While still in elementary school, I read up on Houdini and how his fate was inextricably linked with my home town of Montreal.  I soaked up information about how all of the greats from the "Golden Age" of magic had played the cavernous theatres along St. Catherine Street.  And I was thrilled to learn that the legend of modern magic, Dai Vernon, had grown up in Ottawa--not that far away.

Magic seemed to be all around me.

I was also fascinated by language and the power of words.

I still remember the practical lesson on misplaced modifiers that was dispensed in elementary school:  "Wanted a piano by a woman with fat legs."

I knew from listening to The Goons on the radio and watching Monty Python on TV that words could make people laugh.  I knew from personal experience that words could also make people cry.  And, thanks to some gifted teachers, I knew that words could also inform and inspire.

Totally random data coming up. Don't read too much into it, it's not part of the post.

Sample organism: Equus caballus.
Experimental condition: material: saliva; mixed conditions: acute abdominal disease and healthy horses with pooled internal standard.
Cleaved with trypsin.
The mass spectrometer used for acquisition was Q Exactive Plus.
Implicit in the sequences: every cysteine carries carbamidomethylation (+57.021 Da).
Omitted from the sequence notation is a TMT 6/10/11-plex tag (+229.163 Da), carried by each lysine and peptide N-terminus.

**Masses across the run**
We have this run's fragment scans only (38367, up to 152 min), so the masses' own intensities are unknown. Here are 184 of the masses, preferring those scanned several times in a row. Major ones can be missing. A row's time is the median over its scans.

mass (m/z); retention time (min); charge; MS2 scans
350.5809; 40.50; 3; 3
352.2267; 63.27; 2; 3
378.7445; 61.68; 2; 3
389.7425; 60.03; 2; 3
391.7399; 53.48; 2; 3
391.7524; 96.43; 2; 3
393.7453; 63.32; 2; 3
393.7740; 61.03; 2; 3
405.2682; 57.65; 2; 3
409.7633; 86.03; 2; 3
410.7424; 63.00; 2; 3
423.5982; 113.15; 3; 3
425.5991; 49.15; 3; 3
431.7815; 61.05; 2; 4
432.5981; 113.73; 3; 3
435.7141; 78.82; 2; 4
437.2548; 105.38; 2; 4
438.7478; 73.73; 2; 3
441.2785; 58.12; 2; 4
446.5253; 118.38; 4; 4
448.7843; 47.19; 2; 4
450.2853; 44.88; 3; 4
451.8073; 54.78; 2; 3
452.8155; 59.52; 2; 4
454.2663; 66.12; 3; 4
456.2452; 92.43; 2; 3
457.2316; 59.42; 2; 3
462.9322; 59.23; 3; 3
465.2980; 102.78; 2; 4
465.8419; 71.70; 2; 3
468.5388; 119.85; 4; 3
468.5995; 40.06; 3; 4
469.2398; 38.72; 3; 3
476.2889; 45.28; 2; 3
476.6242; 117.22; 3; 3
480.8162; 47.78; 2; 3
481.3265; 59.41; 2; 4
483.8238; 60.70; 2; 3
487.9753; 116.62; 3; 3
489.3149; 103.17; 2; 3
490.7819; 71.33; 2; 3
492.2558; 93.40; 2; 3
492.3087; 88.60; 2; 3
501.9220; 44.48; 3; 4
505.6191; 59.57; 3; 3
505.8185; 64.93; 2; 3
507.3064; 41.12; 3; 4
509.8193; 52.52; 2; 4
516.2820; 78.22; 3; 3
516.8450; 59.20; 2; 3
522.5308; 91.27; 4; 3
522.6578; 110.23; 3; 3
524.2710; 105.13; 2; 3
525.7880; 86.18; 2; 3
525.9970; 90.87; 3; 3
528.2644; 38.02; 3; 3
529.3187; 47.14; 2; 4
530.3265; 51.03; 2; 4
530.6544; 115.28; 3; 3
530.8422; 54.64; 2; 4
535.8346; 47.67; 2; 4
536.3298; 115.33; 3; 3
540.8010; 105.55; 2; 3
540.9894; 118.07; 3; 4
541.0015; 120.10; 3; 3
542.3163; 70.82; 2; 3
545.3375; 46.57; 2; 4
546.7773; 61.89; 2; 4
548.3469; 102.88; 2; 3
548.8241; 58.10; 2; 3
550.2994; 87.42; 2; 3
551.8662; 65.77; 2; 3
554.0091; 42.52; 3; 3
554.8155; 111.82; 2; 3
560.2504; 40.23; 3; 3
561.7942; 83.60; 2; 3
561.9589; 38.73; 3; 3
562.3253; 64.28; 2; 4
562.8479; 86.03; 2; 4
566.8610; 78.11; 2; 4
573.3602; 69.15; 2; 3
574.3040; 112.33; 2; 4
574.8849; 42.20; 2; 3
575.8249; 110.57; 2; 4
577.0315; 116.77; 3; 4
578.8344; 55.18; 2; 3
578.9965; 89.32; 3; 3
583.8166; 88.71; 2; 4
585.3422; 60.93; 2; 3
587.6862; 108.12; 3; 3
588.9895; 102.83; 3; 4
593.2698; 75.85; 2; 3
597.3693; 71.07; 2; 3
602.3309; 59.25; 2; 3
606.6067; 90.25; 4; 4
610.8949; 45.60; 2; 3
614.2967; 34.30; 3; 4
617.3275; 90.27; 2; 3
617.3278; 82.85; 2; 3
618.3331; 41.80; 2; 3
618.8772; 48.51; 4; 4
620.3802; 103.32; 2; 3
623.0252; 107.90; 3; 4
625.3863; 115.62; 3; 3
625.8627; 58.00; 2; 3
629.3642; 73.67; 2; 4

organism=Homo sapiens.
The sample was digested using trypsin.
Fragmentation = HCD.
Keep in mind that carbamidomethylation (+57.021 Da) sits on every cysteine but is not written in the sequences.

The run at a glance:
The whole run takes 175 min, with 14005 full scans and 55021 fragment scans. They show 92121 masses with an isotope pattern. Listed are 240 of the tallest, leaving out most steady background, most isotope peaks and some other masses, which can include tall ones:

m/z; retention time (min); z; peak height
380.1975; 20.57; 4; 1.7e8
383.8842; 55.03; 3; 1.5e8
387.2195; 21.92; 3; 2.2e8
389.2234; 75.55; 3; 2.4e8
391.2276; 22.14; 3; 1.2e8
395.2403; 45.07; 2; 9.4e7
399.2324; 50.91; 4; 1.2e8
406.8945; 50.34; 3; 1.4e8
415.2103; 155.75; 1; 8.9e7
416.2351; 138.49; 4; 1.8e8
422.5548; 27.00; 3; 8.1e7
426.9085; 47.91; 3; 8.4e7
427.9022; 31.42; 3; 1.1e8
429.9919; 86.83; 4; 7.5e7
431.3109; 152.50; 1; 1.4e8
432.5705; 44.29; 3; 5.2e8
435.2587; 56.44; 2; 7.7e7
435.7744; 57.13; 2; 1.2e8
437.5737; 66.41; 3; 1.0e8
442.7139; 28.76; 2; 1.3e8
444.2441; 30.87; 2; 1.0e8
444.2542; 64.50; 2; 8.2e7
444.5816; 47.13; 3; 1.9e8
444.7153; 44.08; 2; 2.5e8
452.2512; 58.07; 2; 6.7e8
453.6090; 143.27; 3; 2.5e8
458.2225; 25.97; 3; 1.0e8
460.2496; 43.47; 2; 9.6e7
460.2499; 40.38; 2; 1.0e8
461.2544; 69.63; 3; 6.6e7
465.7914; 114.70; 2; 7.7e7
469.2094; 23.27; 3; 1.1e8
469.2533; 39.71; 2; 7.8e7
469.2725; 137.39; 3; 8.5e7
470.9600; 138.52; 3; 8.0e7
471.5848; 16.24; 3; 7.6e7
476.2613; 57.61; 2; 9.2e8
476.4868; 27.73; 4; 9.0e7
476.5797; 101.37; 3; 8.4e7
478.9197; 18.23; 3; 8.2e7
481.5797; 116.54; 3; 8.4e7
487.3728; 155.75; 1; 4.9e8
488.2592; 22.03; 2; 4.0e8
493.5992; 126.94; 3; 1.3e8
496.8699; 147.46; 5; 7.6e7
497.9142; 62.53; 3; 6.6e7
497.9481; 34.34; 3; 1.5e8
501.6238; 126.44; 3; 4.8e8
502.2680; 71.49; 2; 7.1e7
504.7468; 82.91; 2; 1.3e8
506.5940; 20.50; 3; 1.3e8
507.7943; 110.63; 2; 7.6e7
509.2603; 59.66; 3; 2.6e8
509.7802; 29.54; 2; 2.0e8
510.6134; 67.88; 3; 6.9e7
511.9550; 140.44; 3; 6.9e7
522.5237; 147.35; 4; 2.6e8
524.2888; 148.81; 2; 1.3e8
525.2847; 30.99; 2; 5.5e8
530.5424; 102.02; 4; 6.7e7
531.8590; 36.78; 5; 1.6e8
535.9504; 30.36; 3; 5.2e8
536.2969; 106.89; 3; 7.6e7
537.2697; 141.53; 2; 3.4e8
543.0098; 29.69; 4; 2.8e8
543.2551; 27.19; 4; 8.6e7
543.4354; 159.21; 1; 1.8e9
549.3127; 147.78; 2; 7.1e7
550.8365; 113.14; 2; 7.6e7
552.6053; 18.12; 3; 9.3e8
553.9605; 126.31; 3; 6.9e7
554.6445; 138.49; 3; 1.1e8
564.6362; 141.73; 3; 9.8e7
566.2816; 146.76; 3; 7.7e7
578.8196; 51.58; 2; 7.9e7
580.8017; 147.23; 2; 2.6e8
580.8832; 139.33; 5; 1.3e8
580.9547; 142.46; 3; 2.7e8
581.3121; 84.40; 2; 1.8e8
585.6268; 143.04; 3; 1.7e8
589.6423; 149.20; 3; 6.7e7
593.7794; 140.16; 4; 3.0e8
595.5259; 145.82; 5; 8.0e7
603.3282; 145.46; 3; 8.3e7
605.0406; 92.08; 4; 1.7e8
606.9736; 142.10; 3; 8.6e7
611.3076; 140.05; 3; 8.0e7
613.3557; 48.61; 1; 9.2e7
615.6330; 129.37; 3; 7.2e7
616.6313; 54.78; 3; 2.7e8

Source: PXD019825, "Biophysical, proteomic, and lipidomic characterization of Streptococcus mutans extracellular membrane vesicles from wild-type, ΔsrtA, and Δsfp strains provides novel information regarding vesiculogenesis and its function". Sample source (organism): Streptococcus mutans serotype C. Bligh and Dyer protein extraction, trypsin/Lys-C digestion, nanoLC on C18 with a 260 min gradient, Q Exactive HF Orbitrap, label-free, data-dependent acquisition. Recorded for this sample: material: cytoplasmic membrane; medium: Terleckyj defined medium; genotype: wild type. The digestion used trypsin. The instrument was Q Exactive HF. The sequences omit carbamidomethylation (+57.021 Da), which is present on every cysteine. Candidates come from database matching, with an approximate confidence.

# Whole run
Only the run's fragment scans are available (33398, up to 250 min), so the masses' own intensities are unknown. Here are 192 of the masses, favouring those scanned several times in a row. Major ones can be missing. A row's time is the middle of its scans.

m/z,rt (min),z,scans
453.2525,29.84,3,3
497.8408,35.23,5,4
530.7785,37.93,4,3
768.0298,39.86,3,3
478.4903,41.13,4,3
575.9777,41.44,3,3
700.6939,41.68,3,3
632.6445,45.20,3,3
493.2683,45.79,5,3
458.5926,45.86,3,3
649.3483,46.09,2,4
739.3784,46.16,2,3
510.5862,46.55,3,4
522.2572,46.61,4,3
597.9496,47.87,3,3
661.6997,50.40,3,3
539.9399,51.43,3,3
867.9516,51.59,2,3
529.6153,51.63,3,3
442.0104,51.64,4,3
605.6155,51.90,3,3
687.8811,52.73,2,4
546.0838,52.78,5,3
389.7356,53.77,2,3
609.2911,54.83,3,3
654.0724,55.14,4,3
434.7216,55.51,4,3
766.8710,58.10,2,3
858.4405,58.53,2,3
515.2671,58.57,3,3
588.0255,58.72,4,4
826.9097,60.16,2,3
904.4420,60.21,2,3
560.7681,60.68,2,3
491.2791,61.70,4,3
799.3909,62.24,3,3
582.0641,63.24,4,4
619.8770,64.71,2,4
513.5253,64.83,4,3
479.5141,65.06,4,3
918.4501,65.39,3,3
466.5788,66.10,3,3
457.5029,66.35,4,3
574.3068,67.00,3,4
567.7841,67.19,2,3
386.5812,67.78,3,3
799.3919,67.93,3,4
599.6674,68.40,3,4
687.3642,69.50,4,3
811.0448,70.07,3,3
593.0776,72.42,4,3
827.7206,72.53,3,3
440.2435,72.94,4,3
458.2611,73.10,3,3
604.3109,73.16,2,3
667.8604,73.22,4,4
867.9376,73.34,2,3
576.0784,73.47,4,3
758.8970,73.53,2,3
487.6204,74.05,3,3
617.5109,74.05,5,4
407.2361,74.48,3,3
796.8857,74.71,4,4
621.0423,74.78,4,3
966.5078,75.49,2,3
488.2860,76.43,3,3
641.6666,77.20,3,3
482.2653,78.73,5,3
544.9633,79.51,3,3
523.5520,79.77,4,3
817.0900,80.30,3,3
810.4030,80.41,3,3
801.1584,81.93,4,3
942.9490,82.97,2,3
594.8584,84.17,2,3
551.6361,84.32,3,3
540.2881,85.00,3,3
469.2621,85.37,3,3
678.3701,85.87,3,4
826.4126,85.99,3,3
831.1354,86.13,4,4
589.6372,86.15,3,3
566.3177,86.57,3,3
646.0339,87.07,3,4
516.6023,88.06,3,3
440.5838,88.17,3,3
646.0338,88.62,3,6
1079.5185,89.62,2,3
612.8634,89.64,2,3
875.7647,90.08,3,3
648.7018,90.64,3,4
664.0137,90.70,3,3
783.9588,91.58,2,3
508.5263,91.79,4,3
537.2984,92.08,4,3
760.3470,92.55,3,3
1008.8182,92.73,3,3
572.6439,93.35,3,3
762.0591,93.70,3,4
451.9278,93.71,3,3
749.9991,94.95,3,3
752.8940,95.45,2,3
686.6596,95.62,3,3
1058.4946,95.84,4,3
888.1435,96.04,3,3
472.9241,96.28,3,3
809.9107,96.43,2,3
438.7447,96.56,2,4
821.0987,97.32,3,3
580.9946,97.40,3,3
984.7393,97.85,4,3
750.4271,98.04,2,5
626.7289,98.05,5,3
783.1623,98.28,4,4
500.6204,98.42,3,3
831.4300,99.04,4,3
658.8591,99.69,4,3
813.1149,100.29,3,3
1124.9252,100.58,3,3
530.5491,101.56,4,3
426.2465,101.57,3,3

Good writing, like good magic, can change the way you look at your world and, as Shakespeare put it, alert you to the possibilities of "more things in heaven and earth, Horatio, than are dreamt of in your philosophy." 

Paradoxically, I was never a great reader.  To this day, I love to collect books that I have every intention of reading, but somehow never get around to.  They continue to accumulate in my "office" right next to the magic props and never-ending decks of cards that I keep meaning to study and perfect.

I did actually perform magic, for a time.  I did several birthday parties and an annual appearance at Christmas dinner, but I never progressed outside the friends and family circuit.  My passion for magic was tempered by my zero-tolerance policy for rejection.  There were and are enough things in my life that make me cry without my actively seeking more.